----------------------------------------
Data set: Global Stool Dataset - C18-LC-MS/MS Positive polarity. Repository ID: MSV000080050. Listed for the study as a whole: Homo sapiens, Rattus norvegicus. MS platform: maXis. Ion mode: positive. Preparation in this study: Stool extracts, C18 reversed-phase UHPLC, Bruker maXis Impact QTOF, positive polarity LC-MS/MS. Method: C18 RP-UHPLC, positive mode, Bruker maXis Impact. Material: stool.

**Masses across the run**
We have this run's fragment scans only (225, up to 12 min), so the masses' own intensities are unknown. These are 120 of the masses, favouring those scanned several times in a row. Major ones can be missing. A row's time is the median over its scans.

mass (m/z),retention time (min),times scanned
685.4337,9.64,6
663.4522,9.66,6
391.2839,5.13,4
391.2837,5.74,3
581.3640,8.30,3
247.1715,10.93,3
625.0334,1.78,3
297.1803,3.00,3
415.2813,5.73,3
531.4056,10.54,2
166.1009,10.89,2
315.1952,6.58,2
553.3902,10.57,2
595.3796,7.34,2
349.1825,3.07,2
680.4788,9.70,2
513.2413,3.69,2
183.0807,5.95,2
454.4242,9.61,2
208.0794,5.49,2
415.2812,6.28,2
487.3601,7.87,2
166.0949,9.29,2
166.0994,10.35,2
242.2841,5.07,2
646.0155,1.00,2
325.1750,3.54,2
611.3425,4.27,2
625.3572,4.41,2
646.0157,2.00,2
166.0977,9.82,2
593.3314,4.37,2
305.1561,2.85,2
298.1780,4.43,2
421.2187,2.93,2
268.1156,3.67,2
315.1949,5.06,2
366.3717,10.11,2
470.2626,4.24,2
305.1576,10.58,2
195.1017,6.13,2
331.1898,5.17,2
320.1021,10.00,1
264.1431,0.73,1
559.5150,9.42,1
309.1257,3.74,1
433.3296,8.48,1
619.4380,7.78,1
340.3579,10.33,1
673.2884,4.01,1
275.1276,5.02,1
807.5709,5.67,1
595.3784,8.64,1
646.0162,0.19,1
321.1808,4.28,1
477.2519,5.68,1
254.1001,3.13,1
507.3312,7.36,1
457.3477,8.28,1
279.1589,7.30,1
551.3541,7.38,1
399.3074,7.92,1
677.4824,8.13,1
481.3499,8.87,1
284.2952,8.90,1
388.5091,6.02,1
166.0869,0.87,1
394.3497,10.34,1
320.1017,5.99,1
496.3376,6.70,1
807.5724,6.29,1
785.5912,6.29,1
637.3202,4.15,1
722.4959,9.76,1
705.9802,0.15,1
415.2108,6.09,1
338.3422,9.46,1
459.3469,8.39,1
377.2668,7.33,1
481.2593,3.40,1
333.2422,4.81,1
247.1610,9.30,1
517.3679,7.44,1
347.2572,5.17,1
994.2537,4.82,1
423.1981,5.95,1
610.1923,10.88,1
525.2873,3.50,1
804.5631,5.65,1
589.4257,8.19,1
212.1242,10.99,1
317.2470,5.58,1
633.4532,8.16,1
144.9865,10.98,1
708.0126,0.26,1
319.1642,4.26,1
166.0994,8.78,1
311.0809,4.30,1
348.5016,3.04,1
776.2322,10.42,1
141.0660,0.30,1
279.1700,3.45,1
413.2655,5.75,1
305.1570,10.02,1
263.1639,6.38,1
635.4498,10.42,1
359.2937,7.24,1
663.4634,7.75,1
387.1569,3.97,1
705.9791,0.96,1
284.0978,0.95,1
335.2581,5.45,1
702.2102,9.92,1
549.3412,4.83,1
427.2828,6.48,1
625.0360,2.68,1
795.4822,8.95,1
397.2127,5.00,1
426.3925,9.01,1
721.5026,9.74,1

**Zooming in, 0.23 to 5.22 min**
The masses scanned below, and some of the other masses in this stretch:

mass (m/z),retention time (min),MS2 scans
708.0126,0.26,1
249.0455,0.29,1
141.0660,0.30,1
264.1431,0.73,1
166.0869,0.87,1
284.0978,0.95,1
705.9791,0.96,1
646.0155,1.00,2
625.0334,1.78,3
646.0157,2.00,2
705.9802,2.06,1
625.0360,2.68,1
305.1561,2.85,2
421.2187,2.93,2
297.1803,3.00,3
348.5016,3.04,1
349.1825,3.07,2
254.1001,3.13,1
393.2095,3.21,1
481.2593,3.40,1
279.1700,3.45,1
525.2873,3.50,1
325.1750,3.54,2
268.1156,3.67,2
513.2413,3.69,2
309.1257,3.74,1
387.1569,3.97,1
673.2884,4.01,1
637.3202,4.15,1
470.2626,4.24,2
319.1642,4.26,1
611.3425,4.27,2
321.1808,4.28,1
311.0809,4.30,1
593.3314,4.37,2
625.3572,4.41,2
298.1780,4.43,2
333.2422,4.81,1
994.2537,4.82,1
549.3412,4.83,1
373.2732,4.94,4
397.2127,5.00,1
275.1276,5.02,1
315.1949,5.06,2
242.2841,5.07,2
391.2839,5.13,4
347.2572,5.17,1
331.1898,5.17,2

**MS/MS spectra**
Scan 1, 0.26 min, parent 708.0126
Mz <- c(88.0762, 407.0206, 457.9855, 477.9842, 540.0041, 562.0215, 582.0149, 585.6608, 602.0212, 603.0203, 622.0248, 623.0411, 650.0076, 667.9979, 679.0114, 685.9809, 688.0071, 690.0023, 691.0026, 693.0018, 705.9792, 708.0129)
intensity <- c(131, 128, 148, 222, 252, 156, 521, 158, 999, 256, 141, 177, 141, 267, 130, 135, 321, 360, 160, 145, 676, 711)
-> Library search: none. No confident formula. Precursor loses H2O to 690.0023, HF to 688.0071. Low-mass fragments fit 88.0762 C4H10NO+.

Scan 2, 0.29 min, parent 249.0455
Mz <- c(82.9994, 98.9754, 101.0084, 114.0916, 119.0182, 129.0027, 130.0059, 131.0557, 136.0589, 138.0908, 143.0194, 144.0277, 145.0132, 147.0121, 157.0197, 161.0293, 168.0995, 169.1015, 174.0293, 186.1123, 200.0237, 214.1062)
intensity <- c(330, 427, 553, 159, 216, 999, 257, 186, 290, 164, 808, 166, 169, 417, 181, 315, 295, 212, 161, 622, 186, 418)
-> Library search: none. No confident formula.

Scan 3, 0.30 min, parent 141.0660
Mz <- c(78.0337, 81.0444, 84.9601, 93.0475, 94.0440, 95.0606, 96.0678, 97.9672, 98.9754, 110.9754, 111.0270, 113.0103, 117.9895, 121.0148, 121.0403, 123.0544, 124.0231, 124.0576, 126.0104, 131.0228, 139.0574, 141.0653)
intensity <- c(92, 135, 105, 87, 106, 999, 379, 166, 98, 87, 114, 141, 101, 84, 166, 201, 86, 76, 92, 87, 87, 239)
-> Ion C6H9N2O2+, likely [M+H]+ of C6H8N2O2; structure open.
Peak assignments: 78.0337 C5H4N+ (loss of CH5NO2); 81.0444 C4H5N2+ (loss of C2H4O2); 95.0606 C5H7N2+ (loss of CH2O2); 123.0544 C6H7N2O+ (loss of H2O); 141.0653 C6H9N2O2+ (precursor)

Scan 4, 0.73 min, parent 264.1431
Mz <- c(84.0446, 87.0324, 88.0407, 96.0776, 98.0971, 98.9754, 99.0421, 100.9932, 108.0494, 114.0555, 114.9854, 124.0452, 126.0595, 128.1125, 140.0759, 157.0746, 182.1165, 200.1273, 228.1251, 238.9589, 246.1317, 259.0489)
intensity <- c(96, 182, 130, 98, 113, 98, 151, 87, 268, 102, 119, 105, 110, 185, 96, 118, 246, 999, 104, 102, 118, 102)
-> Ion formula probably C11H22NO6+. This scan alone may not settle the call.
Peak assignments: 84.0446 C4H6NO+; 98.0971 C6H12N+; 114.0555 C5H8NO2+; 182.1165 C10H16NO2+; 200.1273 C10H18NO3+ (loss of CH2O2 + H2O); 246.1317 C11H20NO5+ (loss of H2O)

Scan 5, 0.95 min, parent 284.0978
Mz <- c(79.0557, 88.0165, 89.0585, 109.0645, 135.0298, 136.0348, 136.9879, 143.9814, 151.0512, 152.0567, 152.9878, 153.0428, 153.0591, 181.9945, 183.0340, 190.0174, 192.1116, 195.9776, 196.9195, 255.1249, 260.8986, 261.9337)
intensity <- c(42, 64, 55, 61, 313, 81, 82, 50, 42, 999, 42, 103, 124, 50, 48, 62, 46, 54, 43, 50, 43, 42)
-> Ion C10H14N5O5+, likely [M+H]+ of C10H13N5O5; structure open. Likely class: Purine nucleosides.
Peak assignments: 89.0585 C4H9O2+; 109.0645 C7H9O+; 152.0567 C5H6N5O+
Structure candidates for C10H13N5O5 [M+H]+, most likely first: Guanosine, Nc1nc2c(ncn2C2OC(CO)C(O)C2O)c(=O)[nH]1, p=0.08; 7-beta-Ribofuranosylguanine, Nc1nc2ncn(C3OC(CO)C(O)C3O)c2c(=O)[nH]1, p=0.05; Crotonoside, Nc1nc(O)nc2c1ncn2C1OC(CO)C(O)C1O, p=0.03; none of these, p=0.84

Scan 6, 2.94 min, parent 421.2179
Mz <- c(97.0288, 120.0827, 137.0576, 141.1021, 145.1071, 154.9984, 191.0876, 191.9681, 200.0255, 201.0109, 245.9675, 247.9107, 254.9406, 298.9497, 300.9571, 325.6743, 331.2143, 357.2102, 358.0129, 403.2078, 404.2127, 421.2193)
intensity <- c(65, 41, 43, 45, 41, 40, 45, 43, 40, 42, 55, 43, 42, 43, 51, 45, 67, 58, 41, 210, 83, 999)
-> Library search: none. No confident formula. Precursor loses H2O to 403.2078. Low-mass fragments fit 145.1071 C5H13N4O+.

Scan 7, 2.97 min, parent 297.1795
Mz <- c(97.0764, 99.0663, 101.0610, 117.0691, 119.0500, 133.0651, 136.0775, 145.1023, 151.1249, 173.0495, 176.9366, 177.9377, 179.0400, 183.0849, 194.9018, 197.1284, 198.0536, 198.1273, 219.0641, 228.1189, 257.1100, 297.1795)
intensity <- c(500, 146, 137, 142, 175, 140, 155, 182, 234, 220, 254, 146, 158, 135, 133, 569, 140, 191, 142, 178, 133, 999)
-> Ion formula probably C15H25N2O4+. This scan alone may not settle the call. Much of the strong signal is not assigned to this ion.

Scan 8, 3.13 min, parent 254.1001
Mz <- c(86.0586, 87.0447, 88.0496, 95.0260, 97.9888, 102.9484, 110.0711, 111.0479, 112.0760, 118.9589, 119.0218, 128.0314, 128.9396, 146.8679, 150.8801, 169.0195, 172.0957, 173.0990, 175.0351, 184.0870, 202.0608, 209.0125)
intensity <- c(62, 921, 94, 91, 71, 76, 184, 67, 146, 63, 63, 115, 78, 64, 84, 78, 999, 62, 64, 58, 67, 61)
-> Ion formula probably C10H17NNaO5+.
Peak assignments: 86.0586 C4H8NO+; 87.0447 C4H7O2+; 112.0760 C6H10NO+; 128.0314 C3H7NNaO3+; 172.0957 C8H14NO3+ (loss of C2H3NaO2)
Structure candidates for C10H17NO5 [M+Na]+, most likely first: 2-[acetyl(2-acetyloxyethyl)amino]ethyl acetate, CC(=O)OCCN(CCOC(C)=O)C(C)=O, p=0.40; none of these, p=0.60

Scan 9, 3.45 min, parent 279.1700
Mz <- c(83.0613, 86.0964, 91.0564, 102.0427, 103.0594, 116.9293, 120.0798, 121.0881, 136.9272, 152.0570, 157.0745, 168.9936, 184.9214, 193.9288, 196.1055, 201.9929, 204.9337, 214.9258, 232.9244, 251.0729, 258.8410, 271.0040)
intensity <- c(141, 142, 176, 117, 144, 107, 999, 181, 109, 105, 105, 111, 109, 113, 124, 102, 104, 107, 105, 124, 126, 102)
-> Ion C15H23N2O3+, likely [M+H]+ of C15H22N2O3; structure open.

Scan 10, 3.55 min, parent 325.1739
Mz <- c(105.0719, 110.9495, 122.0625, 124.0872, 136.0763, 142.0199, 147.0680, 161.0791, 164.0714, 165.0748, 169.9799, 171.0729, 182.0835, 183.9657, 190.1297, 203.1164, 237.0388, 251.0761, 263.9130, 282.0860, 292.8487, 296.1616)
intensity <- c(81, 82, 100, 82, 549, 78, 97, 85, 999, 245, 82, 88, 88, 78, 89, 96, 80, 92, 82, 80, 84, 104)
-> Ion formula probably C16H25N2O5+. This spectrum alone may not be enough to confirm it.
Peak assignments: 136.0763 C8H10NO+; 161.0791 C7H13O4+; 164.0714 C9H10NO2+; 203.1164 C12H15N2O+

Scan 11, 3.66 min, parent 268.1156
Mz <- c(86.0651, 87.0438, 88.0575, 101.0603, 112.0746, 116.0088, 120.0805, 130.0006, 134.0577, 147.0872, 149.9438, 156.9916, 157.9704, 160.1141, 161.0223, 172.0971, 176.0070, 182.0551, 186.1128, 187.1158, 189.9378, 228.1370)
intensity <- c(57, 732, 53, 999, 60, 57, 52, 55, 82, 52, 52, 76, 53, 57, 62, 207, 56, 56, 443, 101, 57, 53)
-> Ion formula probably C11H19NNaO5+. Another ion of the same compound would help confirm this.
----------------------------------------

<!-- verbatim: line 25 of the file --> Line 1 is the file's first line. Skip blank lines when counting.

415.2812,6.28,2